I think one of the most important things to get used to is the amount of hand washing/sanitisation/cleaning desks etc. that needs to happen throughout the school day. We use hand sanitiser entering/leaving the building and wash hands before we eat. With 29 children and 2 sinks this takes a considerable amount of time each day. I have a rota in my classroom (a different pod go first each day) for handwashing and this is working quite well so far.
My class sit in pods of 6 (5 pods in total around the room). I try to maintain a distance of 1m between the pods but the reality is that the classroom isn’t big enough when children push out their chairs to get something from their boxes etc. (I’ve tried every configuration and this was the best solution).
The children have individual boxes for their school books and other belongings, they keep their coats on the back of their chair, along with their schoolbags. Desks are mostly clear except for the books/copies being used at that time.
Desks are wiped down when the children arrive into school each morning and again before the children eat.
In relation to classroom management, I haven’t really put anything solid in place yet. But I think I’ll introduce a class goal now before the Halloween break. (Maybe try to reach 1500/2000 points for a movie afternoon and a treat or something like that).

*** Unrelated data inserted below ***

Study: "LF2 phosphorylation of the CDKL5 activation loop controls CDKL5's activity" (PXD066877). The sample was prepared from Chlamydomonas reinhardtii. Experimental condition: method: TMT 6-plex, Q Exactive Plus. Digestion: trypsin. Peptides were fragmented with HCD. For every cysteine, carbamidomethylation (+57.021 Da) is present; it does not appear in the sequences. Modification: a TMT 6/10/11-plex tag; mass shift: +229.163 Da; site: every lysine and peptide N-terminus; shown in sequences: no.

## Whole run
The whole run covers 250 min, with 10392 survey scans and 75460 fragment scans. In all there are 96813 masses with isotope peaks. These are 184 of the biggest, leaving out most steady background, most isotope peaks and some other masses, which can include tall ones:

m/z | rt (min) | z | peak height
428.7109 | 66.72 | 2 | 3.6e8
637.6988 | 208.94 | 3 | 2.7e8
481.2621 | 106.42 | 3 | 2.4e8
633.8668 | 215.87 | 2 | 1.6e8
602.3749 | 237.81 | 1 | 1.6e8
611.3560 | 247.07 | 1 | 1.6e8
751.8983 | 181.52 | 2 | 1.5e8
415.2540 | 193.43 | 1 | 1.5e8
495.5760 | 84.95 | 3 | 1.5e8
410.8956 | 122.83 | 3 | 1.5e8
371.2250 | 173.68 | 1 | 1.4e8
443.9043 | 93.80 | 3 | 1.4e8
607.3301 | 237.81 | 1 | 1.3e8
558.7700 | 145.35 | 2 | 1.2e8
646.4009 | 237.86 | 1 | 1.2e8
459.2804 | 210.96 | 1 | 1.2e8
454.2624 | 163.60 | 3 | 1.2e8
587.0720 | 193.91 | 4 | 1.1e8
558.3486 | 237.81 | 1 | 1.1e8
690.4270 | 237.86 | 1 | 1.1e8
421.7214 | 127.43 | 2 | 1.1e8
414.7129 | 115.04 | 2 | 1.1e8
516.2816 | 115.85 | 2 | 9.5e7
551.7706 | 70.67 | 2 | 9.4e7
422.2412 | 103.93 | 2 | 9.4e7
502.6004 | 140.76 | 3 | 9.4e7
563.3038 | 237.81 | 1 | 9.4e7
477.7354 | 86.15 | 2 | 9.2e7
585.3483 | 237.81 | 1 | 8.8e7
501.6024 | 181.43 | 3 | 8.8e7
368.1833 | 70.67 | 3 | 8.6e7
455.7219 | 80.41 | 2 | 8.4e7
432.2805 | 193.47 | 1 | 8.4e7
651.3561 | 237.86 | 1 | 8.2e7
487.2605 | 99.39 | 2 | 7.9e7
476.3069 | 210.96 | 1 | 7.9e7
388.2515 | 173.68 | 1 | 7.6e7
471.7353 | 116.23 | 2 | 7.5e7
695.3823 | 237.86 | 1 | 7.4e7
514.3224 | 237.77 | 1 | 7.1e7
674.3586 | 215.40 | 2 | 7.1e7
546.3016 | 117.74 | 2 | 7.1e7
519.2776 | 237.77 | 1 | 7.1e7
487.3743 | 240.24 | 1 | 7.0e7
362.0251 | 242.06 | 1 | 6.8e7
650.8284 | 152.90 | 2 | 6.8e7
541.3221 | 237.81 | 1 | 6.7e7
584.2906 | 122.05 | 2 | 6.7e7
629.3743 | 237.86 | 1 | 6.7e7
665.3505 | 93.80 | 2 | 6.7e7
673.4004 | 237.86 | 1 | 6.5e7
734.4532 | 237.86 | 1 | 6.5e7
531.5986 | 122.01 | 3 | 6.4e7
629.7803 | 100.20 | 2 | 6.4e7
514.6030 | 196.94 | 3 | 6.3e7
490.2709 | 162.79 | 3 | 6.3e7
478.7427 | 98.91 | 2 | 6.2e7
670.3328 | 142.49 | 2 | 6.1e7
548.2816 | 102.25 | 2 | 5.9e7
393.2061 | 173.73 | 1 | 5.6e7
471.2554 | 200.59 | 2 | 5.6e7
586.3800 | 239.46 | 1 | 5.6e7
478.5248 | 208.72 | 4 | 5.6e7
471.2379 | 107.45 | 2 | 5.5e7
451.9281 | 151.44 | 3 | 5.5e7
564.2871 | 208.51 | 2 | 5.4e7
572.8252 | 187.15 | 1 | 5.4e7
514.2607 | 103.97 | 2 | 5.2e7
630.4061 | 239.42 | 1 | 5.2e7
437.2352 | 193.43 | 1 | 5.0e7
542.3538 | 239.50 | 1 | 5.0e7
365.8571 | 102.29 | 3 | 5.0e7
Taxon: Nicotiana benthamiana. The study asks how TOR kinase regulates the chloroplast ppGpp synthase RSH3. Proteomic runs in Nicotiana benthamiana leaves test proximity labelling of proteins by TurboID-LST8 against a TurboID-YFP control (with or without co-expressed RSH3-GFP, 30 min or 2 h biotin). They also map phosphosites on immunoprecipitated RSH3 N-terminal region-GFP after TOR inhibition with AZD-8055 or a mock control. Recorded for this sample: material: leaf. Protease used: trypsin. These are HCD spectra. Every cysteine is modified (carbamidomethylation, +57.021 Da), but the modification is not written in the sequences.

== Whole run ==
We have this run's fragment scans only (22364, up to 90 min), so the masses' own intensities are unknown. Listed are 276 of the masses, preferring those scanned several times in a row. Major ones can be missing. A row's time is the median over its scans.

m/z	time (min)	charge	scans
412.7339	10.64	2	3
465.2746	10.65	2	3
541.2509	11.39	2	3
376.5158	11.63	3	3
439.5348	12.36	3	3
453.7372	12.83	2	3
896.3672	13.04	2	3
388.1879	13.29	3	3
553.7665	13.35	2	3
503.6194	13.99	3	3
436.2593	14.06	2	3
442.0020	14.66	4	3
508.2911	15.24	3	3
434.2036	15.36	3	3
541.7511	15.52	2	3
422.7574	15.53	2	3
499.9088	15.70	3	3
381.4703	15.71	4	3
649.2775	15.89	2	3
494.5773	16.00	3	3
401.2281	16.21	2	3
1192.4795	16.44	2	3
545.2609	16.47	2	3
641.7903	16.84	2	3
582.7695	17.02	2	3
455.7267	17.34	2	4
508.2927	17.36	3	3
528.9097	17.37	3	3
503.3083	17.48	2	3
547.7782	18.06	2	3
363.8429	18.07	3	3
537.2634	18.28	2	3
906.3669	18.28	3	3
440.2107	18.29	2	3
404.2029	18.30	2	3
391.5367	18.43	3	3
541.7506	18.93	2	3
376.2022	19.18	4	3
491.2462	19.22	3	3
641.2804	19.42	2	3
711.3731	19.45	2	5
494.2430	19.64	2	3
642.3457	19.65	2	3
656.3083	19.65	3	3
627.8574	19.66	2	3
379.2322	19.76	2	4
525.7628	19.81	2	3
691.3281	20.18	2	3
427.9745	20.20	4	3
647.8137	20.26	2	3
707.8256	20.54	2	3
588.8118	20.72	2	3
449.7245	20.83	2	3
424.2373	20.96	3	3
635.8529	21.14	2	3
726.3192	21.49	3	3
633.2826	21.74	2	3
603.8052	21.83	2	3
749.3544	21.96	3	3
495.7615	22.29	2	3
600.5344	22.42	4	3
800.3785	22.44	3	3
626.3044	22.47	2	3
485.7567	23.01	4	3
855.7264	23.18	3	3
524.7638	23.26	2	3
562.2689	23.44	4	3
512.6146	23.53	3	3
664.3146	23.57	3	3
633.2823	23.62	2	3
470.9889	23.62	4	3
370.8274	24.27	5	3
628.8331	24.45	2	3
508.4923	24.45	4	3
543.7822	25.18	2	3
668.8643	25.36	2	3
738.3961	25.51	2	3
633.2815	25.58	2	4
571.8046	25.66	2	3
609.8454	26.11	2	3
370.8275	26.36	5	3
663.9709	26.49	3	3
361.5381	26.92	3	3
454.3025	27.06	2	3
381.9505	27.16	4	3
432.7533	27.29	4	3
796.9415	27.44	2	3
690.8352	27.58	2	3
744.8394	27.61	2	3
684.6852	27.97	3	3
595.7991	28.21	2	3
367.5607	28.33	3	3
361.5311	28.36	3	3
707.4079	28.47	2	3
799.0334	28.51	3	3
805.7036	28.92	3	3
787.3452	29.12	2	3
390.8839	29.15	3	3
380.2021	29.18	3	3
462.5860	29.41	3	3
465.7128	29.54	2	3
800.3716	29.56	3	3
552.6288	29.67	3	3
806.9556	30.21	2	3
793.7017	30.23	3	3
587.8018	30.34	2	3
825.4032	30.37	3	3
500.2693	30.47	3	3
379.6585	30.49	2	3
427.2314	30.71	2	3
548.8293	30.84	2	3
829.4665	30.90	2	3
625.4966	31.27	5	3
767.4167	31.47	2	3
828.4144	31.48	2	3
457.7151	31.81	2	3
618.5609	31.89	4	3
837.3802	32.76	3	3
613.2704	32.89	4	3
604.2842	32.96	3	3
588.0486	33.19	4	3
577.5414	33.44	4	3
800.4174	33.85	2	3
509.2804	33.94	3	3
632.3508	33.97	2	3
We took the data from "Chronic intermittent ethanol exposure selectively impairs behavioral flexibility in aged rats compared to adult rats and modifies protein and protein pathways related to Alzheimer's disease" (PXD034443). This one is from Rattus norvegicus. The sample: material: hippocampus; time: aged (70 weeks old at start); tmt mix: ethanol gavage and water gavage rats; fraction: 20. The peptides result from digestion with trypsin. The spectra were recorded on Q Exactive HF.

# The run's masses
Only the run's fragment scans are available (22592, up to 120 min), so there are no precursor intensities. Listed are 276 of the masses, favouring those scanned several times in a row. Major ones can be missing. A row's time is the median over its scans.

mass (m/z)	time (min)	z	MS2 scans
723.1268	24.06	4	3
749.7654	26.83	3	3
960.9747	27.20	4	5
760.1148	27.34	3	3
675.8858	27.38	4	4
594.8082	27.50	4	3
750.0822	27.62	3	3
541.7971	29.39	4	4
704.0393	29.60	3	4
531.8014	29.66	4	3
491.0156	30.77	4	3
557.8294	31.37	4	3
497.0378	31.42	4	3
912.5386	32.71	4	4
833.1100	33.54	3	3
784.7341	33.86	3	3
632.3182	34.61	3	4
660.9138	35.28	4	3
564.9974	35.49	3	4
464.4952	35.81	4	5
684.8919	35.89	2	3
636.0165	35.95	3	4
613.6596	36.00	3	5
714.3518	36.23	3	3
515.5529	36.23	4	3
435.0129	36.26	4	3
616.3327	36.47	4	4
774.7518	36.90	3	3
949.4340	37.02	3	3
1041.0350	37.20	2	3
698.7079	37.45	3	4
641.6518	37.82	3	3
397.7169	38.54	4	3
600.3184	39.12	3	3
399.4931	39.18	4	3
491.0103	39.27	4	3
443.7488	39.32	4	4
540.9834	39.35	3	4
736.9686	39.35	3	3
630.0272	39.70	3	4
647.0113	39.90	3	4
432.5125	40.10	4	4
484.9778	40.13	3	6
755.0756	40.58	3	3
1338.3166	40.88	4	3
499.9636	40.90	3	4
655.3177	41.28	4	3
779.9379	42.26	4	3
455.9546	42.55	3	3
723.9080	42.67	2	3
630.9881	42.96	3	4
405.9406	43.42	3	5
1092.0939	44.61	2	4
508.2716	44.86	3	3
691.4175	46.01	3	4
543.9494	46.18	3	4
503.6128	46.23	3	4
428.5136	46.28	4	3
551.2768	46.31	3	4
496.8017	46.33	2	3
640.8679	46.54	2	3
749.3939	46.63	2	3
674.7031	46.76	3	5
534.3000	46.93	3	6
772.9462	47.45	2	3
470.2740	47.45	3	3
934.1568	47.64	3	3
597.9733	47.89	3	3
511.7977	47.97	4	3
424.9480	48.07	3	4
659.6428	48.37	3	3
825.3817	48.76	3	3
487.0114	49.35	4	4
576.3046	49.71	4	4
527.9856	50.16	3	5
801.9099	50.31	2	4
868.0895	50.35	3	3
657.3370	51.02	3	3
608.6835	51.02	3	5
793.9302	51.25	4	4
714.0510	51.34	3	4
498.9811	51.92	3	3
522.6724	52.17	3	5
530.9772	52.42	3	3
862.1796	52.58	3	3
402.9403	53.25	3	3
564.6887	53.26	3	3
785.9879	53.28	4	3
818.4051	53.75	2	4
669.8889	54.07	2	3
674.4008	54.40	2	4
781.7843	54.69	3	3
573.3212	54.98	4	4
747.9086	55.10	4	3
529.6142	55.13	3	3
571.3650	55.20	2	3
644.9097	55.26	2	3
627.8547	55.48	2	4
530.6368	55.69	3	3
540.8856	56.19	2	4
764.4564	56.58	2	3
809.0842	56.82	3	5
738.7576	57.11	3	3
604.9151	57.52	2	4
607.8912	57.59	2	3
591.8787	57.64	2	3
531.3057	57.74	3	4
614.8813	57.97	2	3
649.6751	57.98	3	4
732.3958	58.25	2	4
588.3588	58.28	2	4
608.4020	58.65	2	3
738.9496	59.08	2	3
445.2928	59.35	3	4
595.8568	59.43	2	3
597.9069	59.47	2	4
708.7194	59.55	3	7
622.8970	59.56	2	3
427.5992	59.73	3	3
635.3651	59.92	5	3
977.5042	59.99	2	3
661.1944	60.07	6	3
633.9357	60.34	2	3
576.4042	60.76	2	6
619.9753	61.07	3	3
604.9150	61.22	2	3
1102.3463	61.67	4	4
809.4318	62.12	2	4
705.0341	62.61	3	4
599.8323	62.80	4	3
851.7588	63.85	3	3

Planning is something that I usually find quite manageable and even enjoyable but I’ve found it to be really difficult in September. The things I thought the children would know – they had forgotten and the things I thought they wouldn’t know – they knew so it has taken me the full month to figure out how best to pitch my lessons across different subject areas.
One thing that did work well was daily powerpoints/daily planning. It takes time in the beginning but I find it gives me such a better focus throughout the day and everything I need is there and ready to go for my students.
I know the children also really enjoy it as they like to see what the plan for the day is too! I’ve found daily planning has worked much better for me this year so far and now (5 weeks later), I feel that I can begin to do more long term planning. But I’m going to continue to take it slowly as this is not an ordinary year.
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Tomorrow’s plan is short and sweet- it’s really about getting to know the children, beginning to build relationships with them and allowing them time to rebuild relationships with each other. The curriculum can wait- we’ll get to it and it’ll all be done by the end of the year. But our focus is on relationships for the first few days (and beyond!) #irishprimaryteacher #planfortomorrow #backtoschool